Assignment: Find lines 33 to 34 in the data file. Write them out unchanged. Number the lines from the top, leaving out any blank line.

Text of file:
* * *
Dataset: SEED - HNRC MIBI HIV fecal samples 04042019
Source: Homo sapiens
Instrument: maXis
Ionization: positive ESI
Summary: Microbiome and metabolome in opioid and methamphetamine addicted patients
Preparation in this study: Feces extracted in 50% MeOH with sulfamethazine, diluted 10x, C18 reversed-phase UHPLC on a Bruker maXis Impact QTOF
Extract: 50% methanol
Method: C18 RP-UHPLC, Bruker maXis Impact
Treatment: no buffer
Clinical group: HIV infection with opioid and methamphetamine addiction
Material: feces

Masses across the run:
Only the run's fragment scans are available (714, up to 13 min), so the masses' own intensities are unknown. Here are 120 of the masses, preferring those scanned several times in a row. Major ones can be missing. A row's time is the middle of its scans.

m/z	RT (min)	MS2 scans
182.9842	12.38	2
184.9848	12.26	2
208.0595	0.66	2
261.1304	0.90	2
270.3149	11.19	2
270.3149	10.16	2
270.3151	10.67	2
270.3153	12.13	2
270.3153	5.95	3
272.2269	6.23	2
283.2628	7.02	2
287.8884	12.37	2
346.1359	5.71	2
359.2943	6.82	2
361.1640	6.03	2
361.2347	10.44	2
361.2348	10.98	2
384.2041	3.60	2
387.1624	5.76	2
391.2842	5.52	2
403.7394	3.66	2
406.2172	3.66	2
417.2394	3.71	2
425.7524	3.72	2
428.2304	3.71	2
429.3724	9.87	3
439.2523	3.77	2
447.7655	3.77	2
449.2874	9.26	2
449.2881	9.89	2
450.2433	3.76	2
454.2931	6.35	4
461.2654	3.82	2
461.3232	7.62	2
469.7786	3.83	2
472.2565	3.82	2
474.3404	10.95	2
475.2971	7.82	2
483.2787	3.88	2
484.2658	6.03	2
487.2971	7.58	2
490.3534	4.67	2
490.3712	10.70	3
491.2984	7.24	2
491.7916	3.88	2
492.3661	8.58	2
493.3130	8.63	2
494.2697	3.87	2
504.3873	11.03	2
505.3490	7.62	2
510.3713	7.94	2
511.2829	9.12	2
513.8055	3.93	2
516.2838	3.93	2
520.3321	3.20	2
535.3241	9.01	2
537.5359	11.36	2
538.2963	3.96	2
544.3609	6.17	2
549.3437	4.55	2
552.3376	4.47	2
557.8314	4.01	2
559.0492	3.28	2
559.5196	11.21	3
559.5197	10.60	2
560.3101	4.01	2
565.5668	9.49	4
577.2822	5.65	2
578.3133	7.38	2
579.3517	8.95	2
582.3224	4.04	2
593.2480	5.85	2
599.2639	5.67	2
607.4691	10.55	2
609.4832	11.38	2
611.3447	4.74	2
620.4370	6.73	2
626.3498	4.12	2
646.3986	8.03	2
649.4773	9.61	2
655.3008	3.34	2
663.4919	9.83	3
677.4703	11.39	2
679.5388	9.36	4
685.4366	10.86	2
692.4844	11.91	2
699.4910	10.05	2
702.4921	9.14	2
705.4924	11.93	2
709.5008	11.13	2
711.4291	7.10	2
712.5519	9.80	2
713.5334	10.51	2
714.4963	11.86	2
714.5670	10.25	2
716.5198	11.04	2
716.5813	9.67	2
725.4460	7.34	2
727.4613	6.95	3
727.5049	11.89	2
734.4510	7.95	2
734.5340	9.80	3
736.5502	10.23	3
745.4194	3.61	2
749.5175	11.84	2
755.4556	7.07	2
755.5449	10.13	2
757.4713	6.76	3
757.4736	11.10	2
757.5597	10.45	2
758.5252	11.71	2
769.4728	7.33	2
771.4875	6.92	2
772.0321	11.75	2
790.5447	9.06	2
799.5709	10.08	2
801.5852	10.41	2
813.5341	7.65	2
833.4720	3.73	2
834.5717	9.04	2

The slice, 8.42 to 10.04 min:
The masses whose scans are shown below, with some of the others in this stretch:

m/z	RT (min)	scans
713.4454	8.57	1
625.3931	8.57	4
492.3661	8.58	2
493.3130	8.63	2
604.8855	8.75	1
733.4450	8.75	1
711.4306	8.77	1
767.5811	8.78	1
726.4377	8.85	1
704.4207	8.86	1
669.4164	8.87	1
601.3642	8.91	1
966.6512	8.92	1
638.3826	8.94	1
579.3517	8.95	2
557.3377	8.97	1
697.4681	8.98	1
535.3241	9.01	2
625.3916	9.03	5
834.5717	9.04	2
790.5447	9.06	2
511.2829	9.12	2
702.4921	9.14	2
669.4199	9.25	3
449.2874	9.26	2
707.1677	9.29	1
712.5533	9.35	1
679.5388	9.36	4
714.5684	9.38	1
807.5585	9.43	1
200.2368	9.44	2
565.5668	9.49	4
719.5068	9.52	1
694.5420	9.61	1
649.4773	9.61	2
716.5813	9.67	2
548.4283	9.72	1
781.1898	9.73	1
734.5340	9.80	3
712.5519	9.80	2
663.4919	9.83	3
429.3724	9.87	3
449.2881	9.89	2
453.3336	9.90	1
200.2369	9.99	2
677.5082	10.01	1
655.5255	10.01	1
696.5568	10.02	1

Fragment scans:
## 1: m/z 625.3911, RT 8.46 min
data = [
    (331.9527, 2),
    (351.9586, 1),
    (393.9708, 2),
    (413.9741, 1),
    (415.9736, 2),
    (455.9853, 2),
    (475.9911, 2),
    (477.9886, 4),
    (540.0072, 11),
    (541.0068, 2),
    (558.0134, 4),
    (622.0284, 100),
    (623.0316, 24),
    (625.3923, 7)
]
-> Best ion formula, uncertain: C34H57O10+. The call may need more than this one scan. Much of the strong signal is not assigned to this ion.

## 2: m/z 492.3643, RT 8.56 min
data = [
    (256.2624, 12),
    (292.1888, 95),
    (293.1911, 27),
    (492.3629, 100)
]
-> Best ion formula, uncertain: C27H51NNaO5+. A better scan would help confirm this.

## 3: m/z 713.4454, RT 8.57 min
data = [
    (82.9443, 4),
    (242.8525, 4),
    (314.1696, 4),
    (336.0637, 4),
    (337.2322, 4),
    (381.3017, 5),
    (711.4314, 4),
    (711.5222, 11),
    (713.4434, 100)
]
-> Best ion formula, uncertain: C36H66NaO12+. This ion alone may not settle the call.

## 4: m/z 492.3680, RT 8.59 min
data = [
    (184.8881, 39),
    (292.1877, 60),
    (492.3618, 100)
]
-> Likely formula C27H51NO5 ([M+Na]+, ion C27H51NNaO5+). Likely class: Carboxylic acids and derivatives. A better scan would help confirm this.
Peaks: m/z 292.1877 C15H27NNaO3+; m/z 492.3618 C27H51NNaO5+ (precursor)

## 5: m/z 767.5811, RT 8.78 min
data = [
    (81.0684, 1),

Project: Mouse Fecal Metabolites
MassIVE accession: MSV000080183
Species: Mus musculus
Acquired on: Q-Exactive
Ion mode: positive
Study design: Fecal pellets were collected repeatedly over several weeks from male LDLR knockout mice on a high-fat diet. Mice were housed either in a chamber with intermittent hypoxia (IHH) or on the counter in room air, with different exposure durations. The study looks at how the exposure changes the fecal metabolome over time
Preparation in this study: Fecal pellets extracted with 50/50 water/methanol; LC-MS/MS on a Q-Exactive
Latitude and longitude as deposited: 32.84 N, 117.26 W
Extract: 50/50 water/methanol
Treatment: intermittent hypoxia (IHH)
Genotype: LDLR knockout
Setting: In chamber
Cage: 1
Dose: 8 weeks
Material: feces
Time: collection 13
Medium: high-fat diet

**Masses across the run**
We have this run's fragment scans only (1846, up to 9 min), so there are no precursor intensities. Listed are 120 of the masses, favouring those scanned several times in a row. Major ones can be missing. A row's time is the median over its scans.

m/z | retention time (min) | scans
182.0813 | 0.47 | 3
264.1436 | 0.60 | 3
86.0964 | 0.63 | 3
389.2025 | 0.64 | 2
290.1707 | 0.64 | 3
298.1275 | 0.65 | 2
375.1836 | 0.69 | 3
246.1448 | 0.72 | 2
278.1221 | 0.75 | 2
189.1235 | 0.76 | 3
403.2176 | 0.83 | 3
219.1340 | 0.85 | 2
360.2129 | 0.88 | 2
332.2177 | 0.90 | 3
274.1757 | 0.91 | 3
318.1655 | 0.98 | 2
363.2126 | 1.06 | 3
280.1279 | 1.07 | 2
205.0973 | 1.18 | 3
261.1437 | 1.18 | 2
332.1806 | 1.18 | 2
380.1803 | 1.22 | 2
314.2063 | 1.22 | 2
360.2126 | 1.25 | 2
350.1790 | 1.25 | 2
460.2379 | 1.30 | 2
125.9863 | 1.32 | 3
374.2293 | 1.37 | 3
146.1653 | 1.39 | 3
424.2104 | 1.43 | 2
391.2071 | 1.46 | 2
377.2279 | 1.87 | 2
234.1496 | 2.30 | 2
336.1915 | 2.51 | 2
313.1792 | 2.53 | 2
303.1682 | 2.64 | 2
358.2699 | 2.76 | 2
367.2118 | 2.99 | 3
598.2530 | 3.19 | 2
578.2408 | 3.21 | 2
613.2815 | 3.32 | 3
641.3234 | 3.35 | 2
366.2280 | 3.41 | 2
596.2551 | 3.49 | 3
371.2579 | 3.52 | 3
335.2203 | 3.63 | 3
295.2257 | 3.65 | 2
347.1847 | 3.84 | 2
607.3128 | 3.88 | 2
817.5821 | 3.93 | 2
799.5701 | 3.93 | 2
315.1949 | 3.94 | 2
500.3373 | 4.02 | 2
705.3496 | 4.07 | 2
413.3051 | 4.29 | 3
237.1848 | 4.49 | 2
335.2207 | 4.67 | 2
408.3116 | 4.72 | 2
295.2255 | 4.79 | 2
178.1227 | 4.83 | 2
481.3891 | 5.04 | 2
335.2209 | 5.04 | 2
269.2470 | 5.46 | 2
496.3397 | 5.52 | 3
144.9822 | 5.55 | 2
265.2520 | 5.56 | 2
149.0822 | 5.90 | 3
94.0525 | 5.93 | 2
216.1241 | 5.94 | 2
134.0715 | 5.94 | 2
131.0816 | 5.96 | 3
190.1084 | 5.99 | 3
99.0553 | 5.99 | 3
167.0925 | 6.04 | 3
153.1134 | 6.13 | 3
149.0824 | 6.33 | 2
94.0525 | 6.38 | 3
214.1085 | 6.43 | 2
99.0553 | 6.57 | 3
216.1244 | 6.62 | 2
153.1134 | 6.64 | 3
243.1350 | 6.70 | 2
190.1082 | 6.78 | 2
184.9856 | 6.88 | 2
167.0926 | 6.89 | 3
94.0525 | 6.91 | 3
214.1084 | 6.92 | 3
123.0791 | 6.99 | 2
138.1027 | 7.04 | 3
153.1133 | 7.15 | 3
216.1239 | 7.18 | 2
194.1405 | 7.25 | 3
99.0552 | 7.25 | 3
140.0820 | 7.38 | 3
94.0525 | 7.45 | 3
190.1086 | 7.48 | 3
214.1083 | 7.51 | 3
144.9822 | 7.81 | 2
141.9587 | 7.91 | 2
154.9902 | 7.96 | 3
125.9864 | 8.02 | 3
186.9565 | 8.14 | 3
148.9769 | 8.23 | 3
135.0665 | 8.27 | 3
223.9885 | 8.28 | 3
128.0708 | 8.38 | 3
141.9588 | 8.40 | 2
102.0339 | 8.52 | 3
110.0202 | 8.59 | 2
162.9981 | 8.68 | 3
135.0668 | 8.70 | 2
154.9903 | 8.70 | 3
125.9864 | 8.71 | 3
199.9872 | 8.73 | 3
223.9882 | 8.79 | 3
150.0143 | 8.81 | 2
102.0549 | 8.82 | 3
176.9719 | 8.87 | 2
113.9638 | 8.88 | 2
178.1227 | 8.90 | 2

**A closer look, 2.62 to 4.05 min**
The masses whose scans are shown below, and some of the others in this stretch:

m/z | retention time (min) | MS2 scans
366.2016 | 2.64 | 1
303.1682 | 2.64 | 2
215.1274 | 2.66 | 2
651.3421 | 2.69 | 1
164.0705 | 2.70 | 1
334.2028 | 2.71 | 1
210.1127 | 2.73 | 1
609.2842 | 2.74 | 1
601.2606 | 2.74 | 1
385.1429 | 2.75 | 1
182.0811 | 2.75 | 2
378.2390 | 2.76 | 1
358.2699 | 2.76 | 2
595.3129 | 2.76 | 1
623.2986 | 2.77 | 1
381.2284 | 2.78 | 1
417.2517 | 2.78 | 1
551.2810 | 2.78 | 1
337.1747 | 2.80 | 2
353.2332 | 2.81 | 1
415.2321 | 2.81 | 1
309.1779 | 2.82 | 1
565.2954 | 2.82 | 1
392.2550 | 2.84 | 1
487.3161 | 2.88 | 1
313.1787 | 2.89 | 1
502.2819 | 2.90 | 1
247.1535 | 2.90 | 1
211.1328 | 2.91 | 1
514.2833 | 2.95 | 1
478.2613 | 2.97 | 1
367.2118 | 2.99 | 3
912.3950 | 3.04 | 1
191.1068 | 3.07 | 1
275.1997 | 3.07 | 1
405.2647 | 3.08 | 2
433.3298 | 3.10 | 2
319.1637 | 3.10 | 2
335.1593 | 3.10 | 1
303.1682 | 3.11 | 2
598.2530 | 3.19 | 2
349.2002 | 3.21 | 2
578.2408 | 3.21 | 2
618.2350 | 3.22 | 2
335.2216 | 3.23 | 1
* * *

387.1624	5.76	2
391.2842	5.52	2